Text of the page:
Patio Press brings you acclaimed author Margie Jenkins
The little guy on the front cover of You Only Die Once created a lot of curiosity. People who attend my end-of-life presentations ask if that picture is me kicking the bucket. I tell them, “No. Not yet.”
Back in the 1970’s, I was in my fifties and applied for graduate school at the University of Houston (UH). I was rejected because I was too old. They were saving places for minority students and young people who could make a contribution. At age 51, they doubted I could do that. Disappointed and angry, I asked for an interview and they agreed.
Nervous--but determined, I walked into the admissions counselor’s office. Can you keep up with younger students? At your age, why do you want to go back to school? What can you contribute? After our 20 minute interview, he looked me in the eye and said, “Well, Mrs. Jenkins, this next class needs a chronologically mature, white female, and you might fit the bill.” So I became their token little old white lady in the graduate program of 1974. I respect and am deeply grateful to UH for giving me the opportunity to attend graduate school. That experience changed my life.
After two challenging years, I graduated with a masters degree in social work. For over 30 years, I had a private practice as a therapist in Houston. At age 60, I also became a newspaper columnist.
As a psychotherapist for over 30 years, I saw many clients facing end-of-life issues. Most of them didn’t have a clue about what was involved. There was a need to help people prepare for life’s final journey. So at age 79, I wrote the book, You Only Die Once, …hoping to inspire you to prepare for life’s ending and write down your end-of-life choices before it’s too late. Many decisions you can make now instead of leaving that burden for your loved one.
When this book first came out, a bike rider at my gym asked, “What’s it about, Margie?”
“It’s called You Only Die Once, Preparing for the End of Life With Grace and Gusto.”
“Whoa,” he said, “I’m only 39. I don’t need to read your book.”
I reminded him that obituaries report deaths of people from infants to over 100. He had two kids, ages 8 and 10, and questioned when is a good time to talk with them about death.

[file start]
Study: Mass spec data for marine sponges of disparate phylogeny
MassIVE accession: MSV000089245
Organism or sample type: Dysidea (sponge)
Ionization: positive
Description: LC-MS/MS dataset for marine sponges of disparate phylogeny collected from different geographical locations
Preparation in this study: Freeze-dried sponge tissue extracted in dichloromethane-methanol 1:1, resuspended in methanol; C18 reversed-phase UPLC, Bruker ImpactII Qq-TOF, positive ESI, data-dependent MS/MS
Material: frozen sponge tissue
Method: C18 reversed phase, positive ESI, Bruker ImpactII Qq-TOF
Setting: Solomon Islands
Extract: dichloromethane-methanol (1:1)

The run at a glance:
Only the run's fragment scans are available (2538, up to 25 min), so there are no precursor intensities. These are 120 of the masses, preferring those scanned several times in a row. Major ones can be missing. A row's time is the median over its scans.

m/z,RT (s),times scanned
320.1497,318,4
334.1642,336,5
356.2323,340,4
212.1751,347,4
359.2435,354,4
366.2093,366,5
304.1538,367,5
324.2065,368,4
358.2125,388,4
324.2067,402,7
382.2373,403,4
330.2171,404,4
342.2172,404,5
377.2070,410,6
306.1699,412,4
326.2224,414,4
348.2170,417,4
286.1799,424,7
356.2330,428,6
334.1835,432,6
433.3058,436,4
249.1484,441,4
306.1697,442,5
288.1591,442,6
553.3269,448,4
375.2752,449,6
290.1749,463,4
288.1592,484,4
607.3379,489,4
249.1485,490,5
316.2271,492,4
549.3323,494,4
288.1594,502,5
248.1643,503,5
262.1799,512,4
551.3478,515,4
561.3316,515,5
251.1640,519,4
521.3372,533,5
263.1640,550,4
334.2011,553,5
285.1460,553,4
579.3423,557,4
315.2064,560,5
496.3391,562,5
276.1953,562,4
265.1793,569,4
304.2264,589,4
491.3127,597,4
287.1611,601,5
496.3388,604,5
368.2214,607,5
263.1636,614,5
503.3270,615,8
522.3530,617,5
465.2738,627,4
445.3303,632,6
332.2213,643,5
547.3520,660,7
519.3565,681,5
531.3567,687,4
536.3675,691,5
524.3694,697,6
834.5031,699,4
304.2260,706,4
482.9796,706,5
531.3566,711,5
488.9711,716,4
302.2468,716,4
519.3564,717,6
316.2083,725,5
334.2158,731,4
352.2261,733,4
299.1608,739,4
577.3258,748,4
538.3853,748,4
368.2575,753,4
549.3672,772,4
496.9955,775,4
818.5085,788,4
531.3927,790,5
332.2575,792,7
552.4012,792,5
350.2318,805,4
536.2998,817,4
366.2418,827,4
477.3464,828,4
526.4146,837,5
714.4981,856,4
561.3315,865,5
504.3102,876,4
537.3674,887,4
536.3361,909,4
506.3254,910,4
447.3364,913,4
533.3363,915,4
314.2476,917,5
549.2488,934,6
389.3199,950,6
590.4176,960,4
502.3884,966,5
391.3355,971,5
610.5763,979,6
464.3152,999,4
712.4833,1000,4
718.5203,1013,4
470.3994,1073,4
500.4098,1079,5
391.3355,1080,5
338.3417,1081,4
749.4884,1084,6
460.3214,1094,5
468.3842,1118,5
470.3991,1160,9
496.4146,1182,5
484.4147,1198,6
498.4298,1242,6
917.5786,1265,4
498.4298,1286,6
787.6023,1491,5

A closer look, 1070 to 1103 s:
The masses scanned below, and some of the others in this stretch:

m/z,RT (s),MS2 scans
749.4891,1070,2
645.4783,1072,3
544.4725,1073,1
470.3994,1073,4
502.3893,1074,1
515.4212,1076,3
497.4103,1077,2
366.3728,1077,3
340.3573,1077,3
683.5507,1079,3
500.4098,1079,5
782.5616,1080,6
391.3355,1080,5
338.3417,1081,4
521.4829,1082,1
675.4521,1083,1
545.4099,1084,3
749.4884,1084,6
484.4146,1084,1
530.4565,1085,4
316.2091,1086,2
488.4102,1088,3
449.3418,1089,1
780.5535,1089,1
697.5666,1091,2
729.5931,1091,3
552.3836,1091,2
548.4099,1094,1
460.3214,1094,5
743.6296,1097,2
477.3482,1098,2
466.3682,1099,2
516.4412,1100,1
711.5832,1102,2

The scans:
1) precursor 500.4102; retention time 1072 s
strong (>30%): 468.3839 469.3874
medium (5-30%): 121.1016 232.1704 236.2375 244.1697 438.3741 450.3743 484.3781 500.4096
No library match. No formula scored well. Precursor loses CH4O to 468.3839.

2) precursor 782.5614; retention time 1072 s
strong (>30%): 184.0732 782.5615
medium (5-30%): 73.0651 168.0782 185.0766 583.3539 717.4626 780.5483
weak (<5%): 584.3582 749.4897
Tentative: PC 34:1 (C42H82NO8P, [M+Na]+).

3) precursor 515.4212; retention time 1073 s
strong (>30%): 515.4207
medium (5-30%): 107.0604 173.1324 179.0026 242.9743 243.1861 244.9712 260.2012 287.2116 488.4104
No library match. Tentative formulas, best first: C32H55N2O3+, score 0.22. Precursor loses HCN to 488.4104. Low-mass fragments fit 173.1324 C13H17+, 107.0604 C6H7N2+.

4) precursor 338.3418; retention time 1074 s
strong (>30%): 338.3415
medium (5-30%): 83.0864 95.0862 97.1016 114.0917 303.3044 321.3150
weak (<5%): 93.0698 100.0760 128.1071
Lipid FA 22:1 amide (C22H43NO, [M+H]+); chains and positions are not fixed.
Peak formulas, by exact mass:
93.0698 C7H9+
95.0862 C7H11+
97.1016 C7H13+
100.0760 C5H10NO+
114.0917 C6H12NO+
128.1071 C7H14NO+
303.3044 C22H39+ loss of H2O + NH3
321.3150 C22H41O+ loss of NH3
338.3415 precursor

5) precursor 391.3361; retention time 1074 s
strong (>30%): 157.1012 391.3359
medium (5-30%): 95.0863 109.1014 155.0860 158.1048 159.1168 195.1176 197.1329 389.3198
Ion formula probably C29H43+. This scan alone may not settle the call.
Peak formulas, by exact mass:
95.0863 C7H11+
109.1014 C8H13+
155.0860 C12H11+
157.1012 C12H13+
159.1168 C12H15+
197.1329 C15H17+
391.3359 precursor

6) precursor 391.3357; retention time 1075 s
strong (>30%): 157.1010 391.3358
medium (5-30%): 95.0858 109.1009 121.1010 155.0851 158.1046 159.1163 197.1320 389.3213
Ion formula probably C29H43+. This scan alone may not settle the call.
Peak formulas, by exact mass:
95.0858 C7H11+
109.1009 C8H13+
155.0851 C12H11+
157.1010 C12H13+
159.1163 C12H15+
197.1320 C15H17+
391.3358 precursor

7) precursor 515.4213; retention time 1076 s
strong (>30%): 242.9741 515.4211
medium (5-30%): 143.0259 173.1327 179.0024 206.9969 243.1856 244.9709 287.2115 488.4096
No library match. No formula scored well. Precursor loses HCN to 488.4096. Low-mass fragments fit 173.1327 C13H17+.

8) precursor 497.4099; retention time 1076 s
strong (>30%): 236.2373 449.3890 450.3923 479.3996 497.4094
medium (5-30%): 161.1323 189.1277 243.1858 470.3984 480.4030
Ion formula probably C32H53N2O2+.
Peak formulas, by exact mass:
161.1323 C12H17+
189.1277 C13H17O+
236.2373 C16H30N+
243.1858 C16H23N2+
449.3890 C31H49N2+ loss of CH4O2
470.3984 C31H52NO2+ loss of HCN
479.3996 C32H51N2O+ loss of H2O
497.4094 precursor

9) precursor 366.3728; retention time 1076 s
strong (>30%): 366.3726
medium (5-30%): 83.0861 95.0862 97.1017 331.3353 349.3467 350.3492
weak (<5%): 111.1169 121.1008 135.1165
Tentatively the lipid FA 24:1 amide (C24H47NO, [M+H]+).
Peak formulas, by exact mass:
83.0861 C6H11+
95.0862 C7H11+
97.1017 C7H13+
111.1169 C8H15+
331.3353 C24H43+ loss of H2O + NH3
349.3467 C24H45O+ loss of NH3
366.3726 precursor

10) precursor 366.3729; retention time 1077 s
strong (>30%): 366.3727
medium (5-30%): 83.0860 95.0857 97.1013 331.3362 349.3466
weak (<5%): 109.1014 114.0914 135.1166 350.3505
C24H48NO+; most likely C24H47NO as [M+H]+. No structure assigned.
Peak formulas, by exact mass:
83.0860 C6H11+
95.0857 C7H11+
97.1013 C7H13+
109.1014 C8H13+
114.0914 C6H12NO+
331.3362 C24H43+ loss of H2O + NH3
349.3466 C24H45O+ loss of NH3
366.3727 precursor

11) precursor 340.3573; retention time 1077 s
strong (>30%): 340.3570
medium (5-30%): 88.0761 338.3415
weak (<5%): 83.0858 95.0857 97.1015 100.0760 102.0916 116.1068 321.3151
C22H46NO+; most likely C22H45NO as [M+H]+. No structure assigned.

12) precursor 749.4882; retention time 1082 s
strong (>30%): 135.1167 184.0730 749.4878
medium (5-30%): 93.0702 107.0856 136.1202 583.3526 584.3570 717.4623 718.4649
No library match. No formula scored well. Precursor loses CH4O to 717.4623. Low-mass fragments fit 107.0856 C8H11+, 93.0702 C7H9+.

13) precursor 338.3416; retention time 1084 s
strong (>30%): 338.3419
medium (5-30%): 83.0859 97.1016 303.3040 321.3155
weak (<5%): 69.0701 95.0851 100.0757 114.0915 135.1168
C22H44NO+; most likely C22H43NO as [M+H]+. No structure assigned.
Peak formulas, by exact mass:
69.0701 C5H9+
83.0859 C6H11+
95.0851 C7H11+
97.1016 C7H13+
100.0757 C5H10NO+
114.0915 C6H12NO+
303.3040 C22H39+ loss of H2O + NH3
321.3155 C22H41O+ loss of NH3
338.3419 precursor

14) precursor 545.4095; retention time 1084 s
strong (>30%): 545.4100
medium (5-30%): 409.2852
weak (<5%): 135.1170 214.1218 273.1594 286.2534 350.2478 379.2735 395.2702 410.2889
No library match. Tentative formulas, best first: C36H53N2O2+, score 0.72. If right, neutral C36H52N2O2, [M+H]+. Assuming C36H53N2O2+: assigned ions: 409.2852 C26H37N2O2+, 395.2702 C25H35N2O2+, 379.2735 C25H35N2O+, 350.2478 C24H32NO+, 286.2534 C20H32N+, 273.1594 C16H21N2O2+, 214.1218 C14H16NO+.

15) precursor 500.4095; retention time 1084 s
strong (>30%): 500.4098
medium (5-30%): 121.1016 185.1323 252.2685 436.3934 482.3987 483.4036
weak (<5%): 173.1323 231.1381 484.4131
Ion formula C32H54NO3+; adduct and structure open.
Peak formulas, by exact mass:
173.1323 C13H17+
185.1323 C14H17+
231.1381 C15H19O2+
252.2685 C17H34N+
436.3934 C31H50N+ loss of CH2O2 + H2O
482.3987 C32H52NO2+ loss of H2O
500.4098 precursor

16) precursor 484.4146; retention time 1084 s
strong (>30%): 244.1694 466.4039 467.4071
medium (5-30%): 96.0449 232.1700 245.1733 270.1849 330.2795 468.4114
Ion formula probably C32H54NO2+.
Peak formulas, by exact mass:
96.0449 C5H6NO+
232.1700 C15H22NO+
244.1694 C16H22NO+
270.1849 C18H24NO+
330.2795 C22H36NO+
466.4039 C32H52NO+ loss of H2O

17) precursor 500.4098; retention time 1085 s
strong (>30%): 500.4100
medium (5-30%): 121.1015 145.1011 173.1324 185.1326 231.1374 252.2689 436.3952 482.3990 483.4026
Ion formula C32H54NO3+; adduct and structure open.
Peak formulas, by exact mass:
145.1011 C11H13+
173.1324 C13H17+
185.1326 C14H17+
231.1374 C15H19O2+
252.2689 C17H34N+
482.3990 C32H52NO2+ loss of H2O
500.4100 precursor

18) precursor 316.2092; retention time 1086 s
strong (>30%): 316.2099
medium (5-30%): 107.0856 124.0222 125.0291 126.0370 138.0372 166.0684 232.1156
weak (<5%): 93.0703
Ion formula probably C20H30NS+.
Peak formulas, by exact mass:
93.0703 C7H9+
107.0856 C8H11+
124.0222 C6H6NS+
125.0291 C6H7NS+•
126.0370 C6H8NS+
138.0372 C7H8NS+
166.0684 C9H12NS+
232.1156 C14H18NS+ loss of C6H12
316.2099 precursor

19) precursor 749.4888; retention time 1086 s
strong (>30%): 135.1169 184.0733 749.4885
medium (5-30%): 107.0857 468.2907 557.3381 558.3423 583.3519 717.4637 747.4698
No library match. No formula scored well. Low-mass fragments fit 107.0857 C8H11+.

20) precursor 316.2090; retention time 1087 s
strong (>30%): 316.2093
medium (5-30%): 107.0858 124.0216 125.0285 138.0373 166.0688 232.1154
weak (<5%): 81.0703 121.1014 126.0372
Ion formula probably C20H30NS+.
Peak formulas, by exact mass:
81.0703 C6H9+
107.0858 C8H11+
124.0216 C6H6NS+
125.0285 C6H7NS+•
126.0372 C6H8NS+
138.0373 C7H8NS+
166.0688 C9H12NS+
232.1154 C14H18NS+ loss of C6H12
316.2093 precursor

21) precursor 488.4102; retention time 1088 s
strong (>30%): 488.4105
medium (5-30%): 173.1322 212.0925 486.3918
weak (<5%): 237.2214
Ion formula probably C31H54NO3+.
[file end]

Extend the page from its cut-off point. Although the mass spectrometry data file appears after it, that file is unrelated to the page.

“When is a good time to talk with them about sex?” I asked.
“Oh, are they related?” he wondered.
“Kind of,” I said. “Don’t wait till your kids go out on their first date to talk with them about sex. And don’t wait till you’re on your death bed to talk with them about death.”
“So, who should read your book?” he inquired.
My response, “This book is only for people who think they will die someday or know someone who will.”
This subject has become my passion--to help people overcome resistance to discussing end-of-life issues. My husband, Jenks, and I have been invited to give hundreds of presentations on this subject at churches, retirement communities, universities, conferences, hospitals, FBI groups, and hospices. We crisscrossed the country from Vermont to Oregon, Wisconsin to Florida, and Texas to California speaking on this subject.
After You Only Die Once was published, I wrote the companion workbook, My Personal Planner. It provides a roadmap to help you make end-of-life choices and write them down.
When Jenks and I were 88, we continued to encourage people to plan for life’s last chapter by making a DVD and CD of our presentation, “Don’t Slam the Door On Your Way Out.” These recordings provide personal insights into our mission to motivate you to explore this inevitable stage of life. And it can be an enjoyable journey.
At age 90, I became the author of the material and presenter in the videos of the You Only Die Once study course, a six session video program offered on internet to churches, schools, and other organizations. The course offers stepping stones for 1) creating your own end-of-life plan, 2) knowing the benefits of making funeral choices ahead of time, 3) passing on your values and cherished possessions, and 4) it offers guidelines for living bodaciously and enriching your spirituality.
Jenks and I lived in Houston for over forty years and we are the parents of four children and four grandchildren. I am sad to say that in March, 2016, Jenks, a retired executive of Conoco Phillips died at age 93. I fill the big hole in my heart with happy memories of the seventy years we spent together.